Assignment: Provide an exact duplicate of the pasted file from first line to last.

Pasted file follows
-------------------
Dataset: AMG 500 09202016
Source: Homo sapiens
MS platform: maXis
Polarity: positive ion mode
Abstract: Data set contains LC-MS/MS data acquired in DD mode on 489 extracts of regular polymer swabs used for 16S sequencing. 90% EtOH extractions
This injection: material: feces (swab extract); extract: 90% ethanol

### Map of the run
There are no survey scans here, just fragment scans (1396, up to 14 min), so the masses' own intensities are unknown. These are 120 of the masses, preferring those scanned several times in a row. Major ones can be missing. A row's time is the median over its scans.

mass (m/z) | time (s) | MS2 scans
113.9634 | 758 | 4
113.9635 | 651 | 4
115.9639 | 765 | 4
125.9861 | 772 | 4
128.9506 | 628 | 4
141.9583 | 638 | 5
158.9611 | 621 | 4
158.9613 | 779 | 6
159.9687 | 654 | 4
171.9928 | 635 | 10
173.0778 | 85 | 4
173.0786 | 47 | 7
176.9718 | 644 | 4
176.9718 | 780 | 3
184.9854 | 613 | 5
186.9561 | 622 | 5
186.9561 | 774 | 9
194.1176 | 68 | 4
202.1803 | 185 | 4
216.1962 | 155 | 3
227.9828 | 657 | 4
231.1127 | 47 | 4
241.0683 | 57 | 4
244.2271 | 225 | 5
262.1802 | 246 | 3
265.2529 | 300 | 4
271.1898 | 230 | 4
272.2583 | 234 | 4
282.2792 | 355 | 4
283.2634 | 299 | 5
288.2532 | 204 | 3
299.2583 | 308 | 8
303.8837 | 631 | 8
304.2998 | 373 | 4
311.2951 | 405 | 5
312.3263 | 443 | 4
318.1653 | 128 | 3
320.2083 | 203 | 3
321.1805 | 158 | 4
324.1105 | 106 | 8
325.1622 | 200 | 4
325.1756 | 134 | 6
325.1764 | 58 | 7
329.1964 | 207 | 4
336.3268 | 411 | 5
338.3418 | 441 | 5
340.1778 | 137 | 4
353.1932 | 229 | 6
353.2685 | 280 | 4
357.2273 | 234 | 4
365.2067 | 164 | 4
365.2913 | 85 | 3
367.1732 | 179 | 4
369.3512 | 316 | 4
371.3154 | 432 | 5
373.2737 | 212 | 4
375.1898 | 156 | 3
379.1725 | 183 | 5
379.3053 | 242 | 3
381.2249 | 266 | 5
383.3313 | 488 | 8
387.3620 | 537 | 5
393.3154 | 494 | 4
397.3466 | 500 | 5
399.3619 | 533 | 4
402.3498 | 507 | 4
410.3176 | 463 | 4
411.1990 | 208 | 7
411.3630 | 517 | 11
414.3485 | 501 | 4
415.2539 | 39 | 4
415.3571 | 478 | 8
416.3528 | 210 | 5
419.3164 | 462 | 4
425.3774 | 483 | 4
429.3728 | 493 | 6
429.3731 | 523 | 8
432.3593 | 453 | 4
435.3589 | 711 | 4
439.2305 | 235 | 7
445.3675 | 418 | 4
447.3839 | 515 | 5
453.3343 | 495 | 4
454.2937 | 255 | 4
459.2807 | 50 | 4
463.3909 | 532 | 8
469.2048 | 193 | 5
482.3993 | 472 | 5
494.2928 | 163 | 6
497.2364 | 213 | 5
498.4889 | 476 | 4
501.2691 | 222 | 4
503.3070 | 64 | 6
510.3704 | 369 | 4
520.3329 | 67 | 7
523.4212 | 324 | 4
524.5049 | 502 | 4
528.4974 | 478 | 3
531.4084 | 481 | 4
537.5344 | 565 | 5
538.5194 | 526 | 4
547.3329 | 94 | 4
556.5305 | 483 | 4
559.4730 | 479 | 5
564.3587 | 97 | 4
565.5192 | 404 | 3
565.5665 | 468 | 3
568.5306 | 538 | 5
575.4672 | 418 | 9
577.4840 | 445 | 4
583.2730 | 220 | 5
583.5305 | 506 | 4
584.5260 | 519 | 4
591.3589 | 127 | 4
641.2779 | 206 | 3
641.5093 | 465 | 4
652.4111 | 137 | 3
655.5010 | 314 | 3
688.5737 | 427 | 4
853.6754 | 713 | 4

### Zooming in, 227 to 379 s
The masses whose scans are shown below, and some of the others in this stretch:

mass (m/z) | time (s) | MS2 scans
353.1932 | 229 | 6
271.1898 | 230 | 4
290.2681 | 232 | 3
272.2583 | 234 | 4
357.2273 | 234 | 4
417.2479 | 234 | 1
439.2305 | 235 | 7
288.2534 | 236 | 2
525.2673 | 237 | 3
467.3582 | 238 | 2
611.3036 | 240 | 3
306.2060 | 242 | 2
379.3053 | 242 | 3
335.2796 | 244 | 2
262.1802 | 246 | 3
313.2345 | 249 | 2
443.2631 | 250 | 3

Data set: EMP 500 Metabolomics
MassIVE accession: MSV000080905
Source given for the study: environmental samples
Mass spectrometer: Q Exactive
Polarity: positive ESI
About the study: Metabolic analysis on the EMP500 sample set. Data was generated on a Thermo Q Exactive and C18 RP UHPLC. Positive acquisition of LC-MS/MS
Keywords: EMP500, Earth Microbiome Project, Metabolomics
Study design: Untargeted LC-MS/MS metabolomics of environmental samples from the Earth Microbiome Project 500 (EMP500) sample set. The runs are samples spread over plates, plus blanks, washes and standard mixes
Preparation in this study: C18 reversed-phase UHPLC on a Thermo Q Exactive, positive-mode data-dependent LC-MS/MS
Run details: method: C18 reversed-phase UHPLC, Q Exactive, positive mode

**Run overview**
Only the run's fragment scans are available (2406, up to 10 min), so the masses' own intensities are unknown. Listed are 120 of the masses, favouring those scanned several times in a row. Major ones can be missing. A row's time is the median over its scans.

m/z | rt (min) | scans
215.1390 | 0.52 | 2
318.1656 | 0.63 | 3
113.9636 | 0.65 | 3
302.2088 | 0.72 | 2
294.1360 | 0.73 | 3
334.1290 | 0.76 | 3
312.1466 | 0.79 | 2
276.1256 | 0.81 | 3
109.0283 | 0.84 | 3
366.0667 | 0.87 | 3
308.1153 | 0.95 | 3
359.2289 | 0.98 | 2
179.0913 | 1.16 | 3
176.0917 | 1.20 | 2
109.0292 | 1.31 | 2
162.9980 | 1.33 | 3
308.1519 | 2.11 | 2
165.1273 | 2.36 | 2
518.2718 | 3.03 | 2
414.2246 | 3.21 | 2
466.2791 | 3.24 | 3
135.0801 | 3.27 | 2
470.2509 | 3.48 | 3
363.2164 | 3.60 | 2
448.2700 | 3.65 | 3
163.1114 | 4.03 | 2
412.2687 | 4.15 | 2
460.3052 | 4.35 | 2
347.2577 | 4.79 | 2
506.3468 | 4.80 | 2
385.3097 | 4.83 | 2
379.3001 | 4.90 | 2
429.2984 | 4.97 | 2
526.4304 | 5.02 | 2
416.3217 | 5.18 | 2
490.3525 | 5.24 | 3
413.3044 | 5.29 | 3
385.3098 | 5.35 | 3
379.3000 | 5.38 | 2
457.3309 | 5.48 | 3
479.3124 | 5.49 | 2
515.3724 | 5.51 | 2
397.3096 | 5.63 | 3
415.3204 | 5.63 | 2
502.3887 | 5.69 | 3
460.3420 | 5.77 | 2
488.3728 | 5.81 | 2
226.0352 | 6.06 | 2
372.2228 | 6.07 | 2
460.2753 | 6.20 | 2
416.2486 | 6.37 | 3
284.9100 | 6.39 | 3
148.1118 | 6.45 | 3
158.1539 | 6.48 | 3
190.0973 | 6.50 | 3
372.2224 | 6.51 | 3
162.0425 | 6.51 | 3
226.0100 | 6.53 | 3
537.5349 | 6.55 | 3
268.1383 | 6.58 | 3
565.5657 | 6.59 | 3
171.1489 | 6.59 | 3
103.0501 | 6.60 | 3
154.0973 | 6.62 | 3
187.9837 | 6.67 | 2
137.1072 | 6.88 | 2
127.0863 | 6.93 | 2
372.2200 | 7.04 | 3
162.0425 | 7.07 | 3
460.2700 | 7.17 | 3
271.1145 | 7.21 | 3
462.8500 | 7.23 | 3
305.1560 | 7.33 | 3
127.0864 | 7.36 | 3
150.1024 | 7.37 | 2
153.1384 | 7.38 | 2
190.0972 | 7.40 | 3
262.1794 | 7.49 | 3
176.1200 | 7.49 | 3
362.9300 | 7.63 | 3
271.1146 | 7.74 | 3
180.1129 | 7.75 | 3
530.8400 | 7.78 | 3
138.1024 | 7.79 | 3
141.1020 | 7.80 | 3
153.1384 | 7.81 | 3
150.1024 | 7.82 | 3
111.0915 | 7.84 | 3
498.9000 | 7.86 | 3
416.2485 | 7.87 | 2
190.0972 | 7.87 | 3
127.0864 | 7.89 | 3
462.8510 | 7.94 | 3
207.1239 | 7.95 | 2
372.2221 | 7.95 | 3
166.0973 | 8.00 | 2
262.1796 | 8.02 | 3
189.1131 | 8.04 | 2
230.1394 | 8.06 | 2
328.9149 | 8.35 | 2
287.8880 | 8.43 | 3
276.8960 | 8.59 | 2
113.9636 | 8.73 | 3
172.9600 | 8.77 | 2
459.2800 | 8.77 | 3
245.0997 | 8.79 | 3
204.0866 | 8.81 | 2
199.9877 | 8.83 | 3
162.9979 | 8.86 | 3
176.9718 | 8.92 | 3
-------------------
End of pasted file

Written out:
Dataset: AMG 500 09202016
Source: Homo sapiens
MS platform: maXis
Polarity: positive ion mode
Abstract: Data set contains LC-MS/MS data acquired in DD mode on 489 extracts of regular polymer swabs used for 16S sequencing. 90% EtOH extractions
This injection: material: feces (swab extract); extract: 90% ethanol

### Map of the run
There are no survey scans here, just fragment scans (1396, up to 14 min), so the masses' own intensities are unknown. These are 120 of the masses, preferring those scanned several times in a row. Major ones can be missing. A row's time is the median over its scans.

mass (m/z) | time (s) | MS2 scans
113.9634 | 758 | 4
113.9635 | 651 | 4
115.9639 | 765 | 4
125.9861 | 772 | 4
128.9506 | 628 | 4
141.9583 | 638 | 5
158.9611 | 621 | 4
158.9613 | 779 | 6
159.9687 | 654 | 4
171.9928 | 635 | 10
173.0778 | 85 | 4
173.0786 | 47 | 7
176.9718 | 644 | 4
176.9718 | 780 | 3
184.9854 | 613 | 5
186.9561 | 622 | 5
186.9561 | 774 | 9
194.1176 | 68 | 4
202.1803 | 185 | 4
216.1962 | 155 | 3
227.9828 | 657 | 4
231.1127 | 47 | 4
241.0683 | 57 | 4
244.2271 | 225 | 5
262.1802 | 246 | 3
265.2529 | 300 | 4
271.1898 | 230 | 4
272.2583 | 234 | 4
282.2792 | 355 | 4
283.2634 | 299 | 5
288.2532 | 204 | 3
299.2583 | 308 | 8
303.8837 | 631 | 8
304.2998 | 373 | 4
311.2951 | 405 | 5
312.3263 | 443 | 4
318.1653 | 128 | 3
320.2083 | 203 | 3
321.1805 | 158 | 4
324.1105 | 106 | 8
325.1622 | 200 | 4
325.1756 | 134 | 6
325.1764 | 58 | 7
329.1964 | 207 | 4
336.3268 | 411 | 5
338.3418 | 441 | 5
340.1778 | 137 | 4
353.1932 | 229 | 6
353.2685 | 280 | 4
357.2273 | 234 | 4
365.2067 | 164 | 4
365.2913 | 85 | 3
367.1732 | 179 | 4
369.3512 | 316 | 4
371.3154 | 432 | 5
373.2737 | 212 | 4
375.1898 | 156 | 3
379.1725 | 183 | 5
379.3053 | 242 | 3
381.2249 | 266 | 5
383.3313 | 488 | 8
387.3620 | 537 | 5
393.3154 | 494 | 4
397.3466 | 500 | 5
399.3619 | 533 | 4
402.3498 | 507 | 4
410.3176 | 463 | 4
411.1990 | 208 | 7
411.3630 | 517 | 11
414.3485 | 501 | 4
415.2539 | 39 | 4
415.3571 | 478 | 8
416.3528 | 210 | 5
419.3164 | 462 | 4
425.3774 | 483 | 4
429.3728 | 493 | 6
429.3731 | 523 | 8
432.3593 | 453 | 4
435.3589 | 711 | 4
439.2305 | 235 | 7
445.3675 | 418 | 4
447.3839 | 515 | 5
453.3343 | 495 | 4
454.2937 | 255 | 4
459.2807 | 50 | 4
463.3909 | 532 | 8
469.2048 | 193 | 5
482.3993 | 472 | 5
494.2928 | 163 | 6
497.2364 | 213 | 5
498.4889 | 476 | 4
501.2691 | 222 | 4
503.3070 | 64 | 6
510.3704 | 369 | 4
520.3329 | 67 | 7
523.4212 | 324 | 4
524.5049 | 502 | 4
528.4974 | 478 | 3
531.4084 | 481 | 4
537.5344 | 565 | 5
538.5194 | 526 | 4
547.3329 | 94 | 4
556.5305 | 483 | 4
559.4730 | 479 | 5
564.3587 | 97 | 4
565.5192 | 404 | 3
565.5665 | 468 | 3
568.5306 | 538 | 5
575.4672 | 418 | 9
577.4840 | 445 | 4
583.2730 | 220 | 5
583.5305 | 506 | 4
584.5260 | 519 | 4
591.3589 | 127 | 4
641.2779 | 206 | 3
641.5093 | 465 | 4
652.4111 | 137 | 3
655.5010 | 314 | 3
688.5737 | 427 | 4
853.6754 | 713 | 4

### Zooming in, 227 to 379 s
The masses whose scans are shown below, and some of the others in this stretch:

mass (m/z) | time (s) | MS2 scans
353.1932 | 229 | 6
271.1898 | 230 | 4
290.2681 | 232 | 3
272.2583 | 234 | 4
357.2273 | 234 | 4
417.2479 | 234 | 1
439.2305 | 235 | 7
288.2534 | 236 | 2
525.2673 | 237 | 3
467.3582 | 238 | 2
611.3036 | 240 | 3
306.2060 | 242 | 2
379.3053 | 242 | 3
335.2796 | 244 | 2
262.1802 | 246 | 3
313.2345 | 249 | 2
443.2631 | 250 | 3

Data set: EMP 500 Metabolomics
MassIVE accession: MSV000080905
Source given for the study: environmental samples
Mass spectrometer: Q Exactive
Polarity: positive ESI
About the study: Metabolic analysis on the EMP500 sample set. Data was generated on a Thermo Q Exactive and C18 RP UHPLC. Positive acquisition of LC-MS/MS
Keywords: EMP500, Earth Microbiome Project, Metabolomics
Study design: Untargeted LC-MS/MS metabolomics of environmental samples from the Earth Microbiome Project 500 (EMP500) sample set. The runs are samples spread over plates, plus blanks, washes and standard mixes
Preparation in this study: C18 reversed-phase UHPLC on a Thermo Q Exactive, positive-mode data-dependent LC-MS/MS
Run details: method: C18 reversed-phase UHPLC, Q Exactive, positive mode

**Run overview**
Only the run's fragment scans are available (2406, up to 10 min), so the masses' own intensities are unknown. Listed are 120 of the masses, favouring those scanned several times in a row. Major ones can be missing. A row's time is the median over its scans.

m/z | rt (min) | scans
215.1390 | 0.52 | 2
318.1656 | 0.63 | 3
113.9636 | 0.65 | 3
302.2088 | 0.72 | 2
294.1360 | 0.73 | 3
334.1290 | 0.76 | 3
312.1466 | 0.79 | 2
276.1256 | 0.81 | 3
109.0283 | 0.84 | 3
366.0667 | 0.87 | 3
308.1153 | 0.95 | 3
359.2289 | 0.98 | 2
179.0913 | 1.16 | 3
176.0917 | 1.20 | 2
109.0292 | 1.31 | 2
162.9980 | 1.33 | 3
308.1519 | 2.11 | 2
165.1273 | 2.36 | 2
518.2718 | 3.03 | 2
414.2246 | 3.21 | 2
466.2791 | 3.24 | 3
135.0801 | 3.27 | 2
470.2509 | 3.48 | 3
363.2164 | 3.60 | 2
448.2700 | 3.65 | 3
163.1114 | 4.03 | 2
412.2687 | 4.15 | 2
460.3052 | 4.35 | 2
347.2577 | 4.79 | 2
506.3468 | 4.80 | 2
385.3097 | 4.83 | 2
379.3001 | 4.90 | 2
429.2984 | 4.97 | 2
526.4304 | 5.02 | 2
416.3217 | 5.18 | 2
490.3525 | 5.24 | 3
413.3044 | 5.29 | 3
385.3098 | 5.35 | 3
379.3000 | 5.38 | 2
457.3309 | 5.48 | 3
479.3124 | 5.49 | 2
515.3724 | 5.51 | 2
397.3096 | 5.63 | 3
415.3204 | 5.63 | 2
502.3887 | 5.69 | 3
460.3420 | 5.77 | 2
488.3728 | 5.81 | 2
226.0352 | 6.06 | 2
372.2228 | 6.07 | 2
460.2753 | 6.20 | 2
416.2486 | 6.37 | 3
284.9100 | 6.39 | 3
148.1118 | 6.45 | 3
158.1539 | 6.48 | 3
190.0973 | 6.50 | 3
372.2224 | 6.51 | 3
162.0425 | 6.51 | 3
226.0100 | 6.53 | 3
537.5349 | 6.55 | 3
268.1383 | 6.58 | 3
565.5657 | 6.59 | 3
171.1489 | 6.59 | 3
103.0501 | 6.60 | 3
154.0973 | 6.62 | 3
187.9837 | 6.67 | 2
137.1072 | 6.88 | 2
127.0863 | 6.93 | 2
372.2200 | 7.04 | 3
162.0425 | 7.07 | 3
460.2700 | 7.17 | 3
271.1145 | 7.21 | 3
462.8500 | 7.23 | 3
305.1560 | 7.33 | 3
127.0864 | 7.36 | 3
150.1024 | 7.37 | 2
153.1384 | 7.38 | 2
190.0972 | 7.40 | 3
262.1794 | 7.49 | 3
176.1200 | 7.49 | 3
362.9300 | 7.63 | 3
271.1146 | 7.74 | 3
180.1129 | 7.75 | 3
530.8400 | 7.78 | 3
138.1024 | 7.79 | 3
141.1020 | 7.80 | 3
153.1384 | 7.81 | 3
150.1024 | 7.82 | 3
111.0915 | 7.84 | 3
498.9000 | 7.86 | 3
416.2485 | 7.87 | 2
190.0972 | 7.87 | 3
127.0864 | 7.89 | 3
462.8510 | 7.94 | 3
207.1239 | 7.95 | 2
372.2221 | 7.95 | 3
166.0973 | 8.00 | 2
262.1796 | 8.02 | 3
189.1131 | 8.04 | 2
230.1394 | 8.06 | 2
328.9149 | 8.35 | 2
287.8880 | 8.43 | 3
276.8960 | 8.59 | 2
113.9636 | 8.73 | 3
172.9600 | 8.77 | 2
459.2800 | 8.77 | 3
245.0997 | 8.79 | 3
204.0866 | 8.81 | 2
199.9877 | 8.83 | 3
162.9979 | 8.86 | 3
176.9718 | 8.92 | 3